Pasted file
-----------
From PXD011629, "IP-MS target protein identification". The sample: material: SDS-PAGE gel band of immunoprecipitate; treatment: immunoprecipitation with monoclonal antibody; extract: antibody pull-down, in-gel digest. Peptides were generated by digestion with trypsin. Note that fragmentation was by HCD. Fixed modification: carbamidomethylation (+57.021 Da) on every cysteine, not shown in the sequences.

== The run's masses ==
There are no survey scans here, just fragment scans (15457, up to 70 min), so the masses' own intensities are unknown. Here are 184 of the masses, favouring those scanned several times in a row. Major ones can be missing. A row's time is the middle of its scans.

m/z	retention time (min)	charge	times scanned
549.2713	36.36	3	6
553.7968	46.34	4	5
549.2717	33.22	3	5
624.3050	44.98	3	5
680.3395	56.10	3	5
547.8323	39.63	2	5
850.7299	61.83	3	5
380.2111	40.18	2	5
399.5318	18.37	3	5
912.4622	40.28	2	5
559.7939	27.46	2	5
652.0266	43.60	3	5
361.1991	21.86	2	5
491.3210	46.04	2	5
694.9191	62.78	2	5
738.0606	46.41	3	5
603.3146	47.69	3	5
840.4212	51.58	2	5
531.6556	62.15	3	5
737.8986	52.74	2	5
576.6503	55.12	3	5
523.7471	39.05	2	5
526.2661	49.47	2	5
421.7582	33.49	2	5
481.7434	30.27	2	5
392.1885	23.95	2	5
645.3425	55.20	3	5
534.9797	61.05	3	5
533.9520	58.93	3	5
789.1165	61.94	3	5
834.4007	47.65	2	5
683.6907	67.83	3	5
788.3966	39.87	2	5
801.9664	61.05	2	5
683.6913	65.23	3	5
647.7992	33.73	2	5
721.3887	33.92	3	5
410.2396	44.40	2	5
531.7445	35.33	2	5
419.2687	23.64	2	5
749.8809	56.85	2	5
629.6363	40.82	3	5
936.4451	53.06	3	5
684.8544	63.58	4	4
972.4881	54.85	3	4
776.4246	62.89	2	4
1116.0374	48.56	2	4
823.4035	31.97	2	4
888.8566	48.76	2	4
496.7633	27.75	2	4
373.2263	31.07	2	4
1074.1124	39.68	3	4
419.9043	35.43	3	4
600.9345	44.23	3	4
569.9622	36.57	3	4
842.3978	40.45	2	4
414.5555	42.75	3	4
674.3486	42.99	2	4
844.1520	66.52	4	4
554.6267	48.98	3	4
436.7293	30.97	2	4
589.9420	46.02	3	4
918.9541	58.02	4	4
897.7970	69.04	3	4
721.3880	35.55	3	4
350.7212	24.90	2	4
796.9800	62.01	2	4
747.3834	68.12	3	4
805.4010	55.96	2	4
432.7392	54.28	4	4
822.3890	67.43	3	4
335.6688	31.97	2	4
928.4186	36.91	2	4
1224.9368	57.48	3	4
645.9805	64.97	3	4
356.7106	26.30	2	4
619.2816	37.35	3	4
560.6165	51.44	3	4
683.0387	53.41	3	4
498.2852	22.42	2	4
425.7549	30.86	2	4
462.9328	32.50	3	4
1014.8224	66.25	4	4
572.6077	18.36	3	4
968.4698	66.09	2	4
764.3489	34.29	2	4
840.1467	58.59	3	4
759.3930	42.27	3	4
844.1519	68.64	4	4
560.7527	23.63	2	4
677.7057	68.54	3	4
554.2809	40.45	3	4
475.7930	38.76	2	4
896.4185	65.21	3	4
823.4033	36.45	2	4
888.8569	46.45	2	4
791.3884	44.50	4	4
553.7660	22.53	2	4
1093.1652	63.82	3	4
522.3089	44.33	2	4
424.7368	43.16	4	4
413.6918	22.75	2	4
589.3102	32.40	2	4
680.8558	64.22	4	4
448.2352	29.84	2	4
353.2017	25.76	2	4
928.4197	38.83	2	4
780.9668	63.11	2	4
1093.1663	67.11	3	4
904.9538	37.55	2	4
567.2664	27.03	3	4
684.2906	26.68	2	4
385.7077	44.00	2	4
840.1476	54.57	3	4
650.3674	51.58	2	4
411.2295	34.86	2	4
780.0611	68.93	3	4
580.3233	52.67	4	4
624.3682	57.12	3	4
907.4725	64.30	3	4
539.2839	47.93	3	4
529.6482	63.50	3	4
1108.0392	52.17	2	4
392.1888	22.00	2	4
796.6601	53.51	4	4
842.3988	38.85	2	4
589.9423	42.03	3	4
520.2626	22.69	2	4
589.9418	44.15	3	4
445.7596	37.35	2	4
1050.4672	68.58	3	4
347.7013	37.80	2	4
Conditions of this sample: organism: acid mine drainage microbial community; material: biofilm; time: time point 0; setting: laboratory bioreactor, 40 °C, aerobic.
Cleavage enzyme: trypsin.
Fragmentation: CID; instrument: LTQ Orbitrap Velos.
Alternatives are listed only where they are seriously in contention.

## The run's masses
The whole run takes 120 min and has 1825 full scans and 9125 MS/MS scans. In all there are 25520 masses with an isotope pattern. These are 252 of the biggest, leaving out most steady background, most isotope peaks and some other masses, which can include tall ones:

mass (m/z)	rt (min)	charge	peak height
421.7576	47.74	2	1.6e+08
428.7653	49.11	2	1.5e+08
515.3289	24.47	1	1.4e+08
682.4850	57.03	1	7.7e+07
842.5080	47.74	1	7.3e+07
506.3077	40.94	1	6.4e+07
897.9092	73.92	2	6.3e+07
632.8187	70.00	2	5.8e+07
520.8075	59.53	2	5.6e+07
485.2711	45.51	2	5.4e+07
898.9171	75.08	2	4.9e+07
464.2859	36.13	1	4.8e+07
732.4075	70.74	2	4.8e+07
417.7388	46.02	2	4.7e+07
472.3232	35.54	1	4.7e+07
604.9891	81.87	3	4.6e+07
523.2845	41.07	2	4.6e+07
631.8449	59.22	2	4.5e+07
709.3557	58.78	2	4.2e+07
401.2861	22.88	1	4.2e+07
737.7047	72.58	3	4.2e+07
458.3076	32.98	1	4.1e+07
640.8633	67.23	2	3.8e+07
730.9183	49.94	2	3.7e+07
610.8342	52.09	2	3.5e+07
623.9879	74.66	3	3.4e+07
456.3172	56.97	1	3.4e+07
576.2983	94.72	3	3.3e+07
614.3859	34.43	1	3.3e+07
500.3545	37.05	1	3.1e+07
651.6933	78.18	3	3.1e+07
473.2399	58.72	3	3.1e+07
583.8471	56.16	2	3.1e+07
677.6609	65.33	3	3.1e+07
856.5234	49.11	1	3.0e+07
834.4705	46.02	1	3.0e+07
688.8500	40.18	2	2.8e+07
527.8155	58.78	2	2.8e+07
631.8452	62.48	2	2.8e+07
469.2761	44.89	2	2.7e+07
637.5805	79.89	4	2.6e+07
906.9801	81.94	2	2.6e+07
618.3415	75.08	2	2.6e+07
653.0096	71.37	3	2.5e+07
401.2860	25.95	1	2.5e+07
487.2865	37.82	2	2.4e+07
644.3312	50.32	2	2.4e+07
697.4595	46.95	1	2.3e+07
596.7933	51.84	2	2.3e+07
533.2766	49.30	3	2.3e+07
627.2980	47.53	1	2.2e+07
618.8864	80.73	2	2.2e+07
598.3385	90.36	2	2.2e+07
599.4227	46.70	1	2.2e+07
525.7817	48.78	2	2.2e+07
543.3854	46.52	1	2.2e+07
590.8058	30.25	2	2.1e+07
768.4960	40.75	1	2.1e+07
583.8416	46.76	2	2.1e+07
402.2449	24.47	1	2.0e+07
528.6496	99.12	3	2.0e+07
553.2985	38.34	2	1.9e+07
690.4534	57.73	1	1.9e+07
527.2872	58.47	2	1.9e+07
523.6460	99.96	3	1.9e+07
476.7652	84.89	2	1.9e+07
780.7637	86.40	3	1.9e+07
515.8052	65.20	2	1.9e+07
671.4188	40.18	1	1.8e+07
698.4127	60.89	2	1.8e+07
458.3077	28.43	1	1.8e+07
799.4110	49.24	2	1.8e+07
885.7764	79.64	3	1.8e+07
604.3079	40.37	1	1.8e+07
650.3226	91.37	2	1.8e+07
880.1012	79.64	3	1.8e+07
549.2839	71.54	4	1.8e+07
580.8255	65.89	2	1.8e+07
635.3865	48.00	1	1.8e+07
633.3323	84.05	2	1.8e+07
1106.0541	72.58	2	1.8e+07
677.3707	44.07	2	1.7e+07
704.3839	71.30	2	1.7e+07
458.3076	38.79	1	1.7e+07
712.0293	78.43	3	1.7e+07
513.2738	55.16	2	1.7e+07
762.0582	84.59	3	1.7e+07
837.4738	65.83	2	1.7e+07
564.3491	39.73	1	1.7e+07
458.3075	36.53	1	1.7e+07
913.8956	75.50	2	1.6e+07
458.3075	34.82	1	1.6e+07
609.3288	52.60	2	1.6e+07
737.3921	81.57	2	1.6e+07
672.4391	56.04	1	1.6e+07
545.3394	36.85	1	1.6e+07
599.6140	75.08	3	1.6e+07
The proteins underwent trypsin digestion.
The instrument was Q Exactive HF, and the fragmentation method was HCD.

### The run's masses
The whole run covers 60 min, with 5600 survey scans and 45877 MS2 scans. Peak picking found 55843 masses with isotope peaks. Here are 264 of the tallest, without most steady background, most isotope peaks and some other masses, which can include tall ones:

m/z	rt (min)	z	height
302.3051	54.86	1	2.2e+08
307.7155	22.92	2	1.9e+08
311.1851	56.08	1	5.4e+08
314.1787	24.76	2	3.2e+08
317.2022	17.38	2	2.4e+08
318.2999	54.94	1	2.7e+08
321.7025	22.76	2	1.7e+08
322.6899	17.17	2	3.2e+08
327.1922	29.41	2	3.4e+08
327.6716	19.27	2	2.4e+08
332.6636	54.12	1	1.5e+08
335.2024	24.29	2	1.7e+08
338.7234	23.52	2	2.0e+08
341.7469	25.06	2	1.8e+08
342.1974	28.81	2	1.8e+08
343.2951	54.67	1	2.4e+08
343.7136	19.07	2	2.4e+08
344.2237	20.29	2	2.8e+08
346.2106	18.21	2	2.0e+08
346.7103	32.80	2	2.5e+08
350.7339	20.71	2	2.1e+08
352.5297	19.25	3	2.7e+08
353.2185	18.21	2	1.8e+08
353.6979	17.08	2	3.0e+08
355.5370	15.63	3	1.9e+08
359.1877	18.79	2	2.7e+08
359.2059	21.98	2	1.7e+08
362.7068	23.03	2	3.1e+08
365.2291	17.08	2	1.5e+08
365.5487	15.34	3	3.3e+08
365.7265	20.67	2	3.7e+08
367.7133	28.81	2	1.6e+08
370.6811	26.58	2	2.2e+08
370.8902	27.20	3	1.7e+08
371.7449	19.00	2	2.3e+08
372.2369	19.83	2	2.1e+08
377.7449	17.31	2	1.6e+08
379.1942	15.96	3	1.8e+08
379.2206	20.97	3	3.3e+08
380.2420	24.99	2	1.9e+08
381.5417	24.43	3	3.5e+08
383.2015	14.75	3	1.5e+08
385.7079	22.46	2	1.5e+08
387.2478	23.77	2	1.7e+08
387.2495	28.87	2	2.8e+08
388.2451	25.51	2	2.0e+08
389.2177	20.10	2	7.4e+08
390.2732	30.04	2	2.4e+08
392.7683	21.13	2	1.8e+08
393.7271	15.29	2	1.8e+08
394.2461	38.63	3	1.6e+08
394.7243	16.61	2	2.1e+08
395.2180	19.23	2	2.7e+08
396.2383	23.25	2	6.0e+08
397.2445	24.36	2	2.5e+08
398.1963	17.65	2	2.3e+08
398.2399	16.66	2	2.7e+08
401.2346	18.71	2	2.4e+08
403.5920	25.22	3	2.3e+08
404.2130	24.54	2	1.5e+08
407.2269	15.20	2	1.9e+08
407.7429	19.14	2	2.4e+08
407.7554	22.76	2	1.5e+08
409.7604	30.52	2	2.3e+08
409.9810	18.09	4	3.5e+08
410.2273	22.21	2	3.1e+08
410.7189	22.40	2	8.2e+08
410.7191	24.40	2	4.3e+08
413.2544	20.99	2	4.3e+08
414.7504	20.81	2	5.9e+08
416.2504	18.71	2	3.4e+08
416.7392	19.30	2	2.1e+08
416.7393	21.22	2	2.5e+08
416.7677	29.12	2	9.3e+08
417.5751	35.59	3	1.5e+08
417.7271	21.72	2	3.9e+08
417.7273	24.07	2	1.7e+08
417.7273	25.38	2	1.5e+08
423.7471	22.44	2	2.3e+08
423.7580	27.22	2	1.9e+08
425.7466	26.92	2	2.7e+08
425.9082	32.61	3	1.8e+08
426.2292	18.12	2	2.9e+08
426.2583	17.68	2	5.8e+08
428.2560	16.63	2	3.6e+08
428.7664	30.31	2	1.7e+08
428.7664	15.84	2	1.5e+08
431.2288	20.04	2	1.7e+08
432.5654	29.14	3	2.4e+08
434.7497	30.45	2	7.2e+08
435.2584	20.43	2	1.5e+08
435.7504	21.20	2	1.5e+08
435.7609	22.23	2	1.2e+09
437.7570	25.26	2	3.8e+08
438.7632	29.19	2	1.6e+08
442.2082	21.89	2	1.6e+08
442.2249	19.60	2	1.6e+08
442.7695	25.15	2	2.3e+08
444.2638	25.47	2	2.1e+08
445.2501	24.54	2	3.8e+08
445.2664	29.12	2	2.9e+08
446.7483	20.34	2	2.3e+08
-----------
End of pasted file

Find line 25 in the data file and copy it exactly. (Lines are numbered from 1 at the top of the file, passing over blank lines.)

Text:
576.6503	55.12	3	5